• 5
    $\begingroup$ @Olle I like this Quora answer's idea of using an isotope of hydrogen. There are ways to artificially prolong the half-life of isotopes, so perhaps your people did this. Following the crash, all the remnants immediately decayed. The equipment needed to recreate the isotope could be too excessive to build in their current condition. $\endgroup$ – called2voyage Jan 3 at 18:29
  • 9
    $\begingroup$ Think of how the colonists to both Greenland and Easter Island became trapped because they could not obtain large enough trees to build the ships that had brought them to their island. Even with knowledge of how to build the spaceship the materials many not be on hand to do so. $\endgroup$ – Michael Shopsin Jan 4 at 15:07
62
$\begingroup$

Their ship and her payload were designed as a colony expedition. They had not just asteroid mining craft, and seeds for hydroponics, and modular habitat sections, they also had the blueprints and machine tools to replicate them. And they had the engineers to read the blueprints and use the tools.

For the stardrive, they had just the operators' maintenance handbook, and pilots and engineers trained to operate it.

Consider: You are obviously able to use a computer, like billions of people worldwide. And there are many millions who can program a simple website. But how many can design a microchip, or manufacture one? A programmer would know about silicon wafers, and doping it with other elements, but how many can explain the physics behind that?

So the colony would have to replicate a R&D project. They get a head start because they know it is possible, and also the principles how it works. This is balanced by the need to build the colony as planned. They know that they have a fleet of sublight ships, and that these sublight ships will wear out, and that they should start assembling the shipyard to build new sublight ships.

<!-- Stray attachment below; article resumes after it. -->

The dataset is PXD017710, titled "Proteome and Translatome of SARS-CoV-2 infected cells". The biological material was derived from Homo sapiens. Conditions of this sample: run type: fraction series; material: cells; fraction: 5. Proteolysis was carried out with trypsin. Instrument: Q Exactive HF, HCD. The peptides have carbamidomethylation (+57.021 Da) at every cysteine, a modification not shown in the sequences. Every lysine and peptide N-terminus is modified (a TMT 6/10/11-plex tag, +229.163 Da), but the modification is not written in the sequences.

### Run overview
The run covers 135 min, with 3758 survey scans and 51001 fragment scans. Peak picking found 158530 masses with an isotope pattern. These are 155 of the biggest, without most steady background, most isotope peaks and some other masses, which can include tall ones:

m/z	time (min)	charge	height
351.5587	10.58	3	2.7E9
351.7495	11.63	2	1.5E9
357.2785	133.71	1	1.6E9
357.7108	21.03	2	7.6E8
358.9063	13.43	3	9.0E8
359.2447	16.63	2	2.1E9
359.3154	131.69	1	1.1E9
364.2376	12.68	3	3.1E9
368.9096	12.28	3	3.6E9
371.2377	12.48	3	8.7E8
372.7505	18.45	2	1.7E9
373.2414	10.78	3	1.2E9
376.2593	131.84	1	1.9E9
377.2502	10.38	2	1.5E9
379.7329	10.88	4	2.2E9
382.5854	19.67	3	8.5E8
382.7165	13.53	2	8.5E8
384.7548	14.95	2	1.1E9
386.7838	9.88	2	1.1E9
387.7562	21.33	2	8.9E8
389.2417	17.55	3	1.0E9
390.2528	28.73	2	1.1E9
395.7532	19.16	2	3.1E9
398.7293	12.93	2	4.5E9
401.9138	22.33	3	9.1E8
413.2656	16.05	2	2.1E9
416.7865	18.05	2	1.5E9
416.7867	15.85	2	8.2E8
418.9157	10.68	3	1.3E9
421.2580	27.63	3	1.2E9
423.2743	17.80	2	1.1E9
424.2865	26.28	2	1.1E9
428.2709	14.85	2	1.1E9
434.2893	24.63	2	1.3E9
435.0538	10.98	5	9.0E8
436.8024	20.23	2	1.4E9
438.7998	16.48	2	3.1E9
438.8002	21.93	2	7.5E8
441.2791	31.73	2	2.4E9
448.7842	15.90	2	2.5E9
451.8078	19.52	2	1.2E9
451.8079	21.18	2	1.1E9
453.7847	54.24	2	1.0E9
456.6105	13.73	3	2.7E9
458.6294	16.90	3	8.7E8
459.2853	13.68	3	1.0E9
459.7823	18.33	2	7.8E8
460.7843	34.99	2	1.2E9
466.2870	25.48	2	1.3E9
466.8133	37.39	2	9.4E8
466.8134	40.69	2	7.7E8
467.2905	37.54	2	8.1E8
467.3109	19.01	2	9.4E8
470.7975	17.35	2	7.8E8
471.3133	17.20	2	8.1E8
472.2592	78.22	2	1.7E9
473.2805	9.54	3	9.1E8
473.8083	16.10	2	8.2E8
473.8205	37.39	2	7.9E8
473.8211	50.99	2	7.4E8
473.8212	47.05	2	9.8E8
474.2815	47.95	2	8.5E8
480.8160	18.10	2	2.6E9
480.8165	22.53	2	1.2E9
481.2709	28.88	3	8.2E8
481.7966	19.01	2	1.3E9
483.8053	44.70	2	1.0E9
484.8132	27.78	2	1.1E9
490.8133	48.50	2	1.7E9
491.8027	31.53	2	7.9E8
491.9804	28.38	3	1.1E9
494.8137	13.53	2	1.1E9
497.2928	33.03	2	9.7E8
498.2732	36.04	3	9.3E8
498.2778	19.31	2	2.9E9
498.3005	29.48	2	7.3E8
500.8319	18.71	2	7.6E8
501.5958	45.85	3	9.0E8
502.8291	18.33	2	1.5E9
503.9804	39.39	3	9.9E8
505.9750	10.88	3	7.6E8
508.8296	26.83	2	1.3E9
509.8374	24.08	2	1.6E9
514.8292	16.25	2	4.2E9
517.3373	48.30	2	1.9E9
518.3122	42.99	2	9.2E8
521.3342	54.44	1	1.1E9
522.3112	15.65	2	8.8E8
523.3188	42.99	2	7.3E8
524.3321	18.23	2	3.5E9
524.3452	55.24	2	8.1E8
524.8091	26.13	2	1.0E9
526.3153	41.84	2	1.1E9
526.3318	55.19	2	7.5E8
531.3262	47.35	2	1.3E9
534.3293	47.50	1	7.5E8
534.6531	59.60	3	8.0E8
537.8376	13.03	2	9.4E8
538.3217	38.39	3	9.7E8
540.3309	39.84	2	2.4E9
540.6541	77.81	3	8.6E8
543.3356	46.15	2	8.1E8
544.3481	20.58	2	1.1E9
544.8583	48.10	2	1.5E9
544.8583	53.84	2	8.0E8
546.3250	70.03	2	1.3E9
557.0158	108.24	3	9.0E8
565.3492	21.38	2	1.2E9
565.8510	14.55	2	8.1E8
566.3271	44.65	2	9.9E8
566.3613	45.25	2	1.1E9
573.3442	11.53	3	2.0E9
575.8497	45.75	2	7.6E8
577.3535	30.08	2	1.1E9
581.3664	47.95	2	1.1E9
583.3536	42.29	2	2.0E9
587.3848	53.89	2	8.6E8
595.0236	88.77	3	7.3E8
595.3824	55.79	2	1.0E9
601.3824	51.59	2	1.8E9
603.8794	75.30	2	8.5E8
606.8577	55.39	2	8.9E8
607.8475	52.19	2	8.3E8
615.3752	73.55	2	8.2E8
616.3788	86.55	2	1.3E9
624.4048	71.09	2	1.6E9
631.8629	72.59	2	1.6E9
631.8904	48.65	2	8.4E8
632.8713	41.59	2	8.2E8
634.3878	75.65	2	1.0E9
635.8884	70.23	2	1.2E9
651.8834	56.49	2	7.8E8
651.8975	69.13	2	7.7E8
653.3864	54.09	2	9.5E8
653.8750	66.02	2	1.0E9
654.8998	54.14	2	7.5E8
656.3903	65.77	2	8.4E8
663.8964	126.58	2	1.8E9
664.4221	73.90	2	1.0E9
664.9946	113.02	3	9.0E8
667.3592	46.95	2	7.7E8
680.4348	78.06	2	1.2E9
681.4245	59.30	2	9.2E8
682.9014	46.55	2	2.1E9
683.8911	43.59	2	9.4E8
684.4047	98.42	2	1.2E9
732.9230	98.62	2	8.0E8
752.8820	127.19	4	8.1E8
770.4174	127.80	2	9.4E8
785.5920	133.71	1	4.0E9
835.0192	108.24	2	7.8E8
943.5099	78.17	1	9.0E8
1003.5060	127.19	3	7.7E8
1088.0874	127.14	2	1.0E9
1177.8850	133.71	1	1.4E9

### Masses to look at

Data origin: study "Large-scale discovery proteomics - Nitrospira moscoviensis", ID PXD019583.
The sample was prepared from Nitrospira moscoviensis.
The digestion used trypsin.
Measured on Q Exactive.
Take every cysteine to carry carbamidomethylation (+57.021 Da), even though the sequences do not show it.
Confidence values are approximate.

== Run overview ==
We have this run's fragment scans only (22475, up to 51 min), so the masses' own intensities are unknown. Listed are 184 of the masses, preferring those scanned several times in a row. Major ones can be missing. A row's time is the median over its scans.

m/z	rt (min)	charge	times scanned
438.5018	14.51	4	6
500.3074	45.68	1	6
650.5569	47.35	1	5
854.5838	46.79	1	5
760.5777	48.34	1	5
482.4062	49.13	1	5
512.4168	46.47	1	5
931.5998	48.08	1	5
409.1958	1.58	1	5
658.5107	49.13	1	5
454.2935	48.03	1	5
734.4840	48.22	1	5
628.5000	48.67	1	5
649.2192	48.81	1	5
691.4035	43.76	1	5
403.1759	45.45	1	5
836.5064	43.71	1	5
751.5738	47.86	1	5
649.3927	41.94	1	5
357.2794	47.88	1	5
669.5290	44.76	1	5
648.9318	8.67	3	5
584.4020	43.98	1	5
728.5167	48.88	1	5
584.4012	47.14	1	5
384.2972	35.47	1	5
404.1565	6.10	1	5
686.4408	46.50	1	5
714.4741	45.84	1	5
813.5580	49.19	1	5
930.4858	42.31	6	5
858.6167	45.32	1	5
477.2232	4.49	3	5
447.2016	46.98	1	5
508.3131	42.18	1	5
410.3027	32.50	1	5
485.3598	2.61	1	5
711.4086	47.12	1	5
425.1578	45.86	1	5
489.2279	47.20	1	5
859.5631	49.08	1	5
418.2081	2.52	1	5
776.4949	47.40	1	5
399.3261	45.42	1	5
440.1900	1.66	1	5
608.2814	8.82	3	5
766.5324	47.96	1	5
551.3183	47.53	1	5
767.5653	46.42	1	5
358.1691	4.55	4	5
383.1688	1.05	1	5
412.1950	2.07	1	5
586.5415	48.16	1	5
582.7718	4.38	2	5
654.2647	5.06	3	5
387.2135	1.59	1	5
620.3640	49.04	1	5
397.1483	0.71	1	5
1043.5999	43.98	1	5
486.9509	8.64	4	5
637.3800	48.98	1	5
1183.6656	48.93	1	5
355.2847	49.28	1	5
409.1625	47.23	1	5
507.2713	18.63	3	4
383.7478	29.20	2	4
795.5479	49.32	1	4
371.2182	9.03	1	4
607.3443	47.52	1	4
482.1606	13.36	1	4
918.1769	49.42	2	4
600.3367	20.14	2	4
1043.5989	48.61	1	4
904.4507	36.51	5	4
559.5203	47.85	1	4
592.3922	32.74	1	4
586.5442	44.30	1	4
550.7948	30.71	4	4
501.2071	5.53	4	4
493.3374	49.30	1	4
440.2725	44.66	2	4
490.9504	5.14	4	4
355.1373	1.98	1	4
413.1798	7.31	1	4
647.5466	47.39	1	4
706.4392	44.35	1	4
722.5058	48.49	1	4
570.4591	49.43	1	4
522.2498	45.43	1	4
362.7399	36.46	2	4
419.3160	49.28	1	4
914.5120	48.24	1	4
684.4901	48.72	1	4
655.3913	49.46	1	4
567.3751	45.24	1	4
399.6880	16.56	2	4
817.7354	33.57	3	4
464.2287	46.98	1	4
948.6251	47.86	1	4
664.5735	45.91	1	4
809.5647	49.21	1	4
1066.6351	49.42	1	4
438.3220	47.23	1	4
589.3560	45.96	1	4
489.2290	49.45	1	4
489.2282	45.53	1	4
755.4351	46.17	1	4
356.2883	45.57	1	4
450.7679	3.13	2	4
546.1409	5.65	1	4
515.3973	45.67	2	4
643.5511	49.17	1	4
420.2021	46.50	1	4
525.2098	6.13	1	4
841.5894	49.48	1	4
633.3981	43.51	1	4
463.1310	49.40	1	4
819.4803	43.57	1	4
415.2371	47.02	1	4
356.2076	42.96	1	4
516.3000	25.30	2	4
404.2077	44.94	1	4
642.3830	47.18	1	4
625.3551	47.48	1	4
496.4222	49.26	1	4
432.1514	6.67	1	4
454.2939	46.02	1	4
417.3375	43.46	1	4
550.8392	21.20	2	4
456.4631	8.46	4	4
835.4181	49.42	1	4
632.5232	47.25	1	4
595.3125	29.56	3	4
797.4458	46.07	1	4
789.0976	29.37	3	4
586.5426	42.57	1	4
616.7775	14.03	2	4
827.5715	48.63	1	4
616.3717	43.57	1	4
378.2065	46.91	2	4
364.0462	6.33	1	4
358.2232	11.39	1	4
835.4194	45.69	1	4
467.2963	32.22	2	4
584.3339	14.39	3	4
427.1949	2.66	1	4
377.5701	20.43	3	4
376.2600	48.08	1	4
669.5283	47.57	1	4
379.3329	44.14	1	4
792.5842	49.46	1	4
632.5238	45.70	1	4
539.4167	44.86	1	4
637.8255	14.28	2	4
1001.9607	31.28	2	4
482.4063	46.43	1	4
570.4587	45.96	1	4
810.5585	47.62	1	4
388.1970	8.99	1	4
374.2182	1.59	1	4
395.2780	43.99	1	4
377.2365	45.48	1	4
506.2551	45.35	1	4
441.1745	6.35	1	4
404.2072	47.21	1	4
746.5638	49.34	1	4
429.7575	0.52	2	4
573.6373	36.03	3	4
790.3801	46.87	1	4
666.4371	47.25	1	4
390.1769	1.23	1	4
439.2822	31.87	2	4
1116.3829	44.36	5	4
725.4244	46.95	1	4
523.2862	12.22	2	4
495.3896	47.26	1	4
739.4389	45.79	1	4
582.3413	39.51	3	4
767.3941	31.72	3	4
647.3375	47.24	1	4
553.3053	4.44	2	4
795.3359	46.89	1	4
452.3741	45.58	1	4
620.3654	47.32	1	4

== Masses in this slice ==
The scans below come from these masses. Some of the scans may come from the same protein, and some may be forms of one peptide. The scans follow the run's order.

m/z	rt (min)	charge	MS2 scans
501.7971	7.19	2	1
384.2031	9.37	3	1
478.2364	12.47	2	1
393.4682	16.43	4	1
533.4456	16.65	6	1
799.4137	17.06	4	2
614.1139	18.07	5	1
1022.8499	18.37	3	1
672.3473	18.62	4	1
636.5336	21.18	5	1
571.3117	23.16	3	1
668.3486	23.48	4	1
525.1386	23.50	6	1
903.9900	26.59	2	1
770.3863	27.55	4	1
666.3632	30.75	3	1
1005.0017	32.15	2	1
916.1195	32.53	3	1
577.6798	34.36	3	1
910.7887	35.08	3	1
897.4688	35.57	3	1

$\endgroup$
31
$\begingroup$

The ship consists of stages, and only the final stage arrived.

This is a very realistic explanation. That's how we build rockets, because it's efficient and much cheaper. Might not fit your plot, though. Given that they are only left with the smallest of the stages they could only guess how to build the most complex stages.

The ship carried just enough energy to arrive there, a return would have been very expensive and was not planned.

Again, this refers to the cost of interstellar travels. This should also apply to single stage vehicles. Refueling this ship would be extremely expensive, or might even be impossible due to a lack of technology or industry, see also next point.

The crew is smaller than the population of a planet.

Seriously, why would those few people be able to build a spacecraft? Imagine what an extremely complex project this would be. Remember how the soviet union struggled to put a man on moon (admittedly in a short time), because they lacked the industrial power for this huge project. They might be able to repair their ship, but build a new one? How long would it take to build up the industry? How many people can actually work on this, while there are plenty of other problems to work on?

$\endgroup$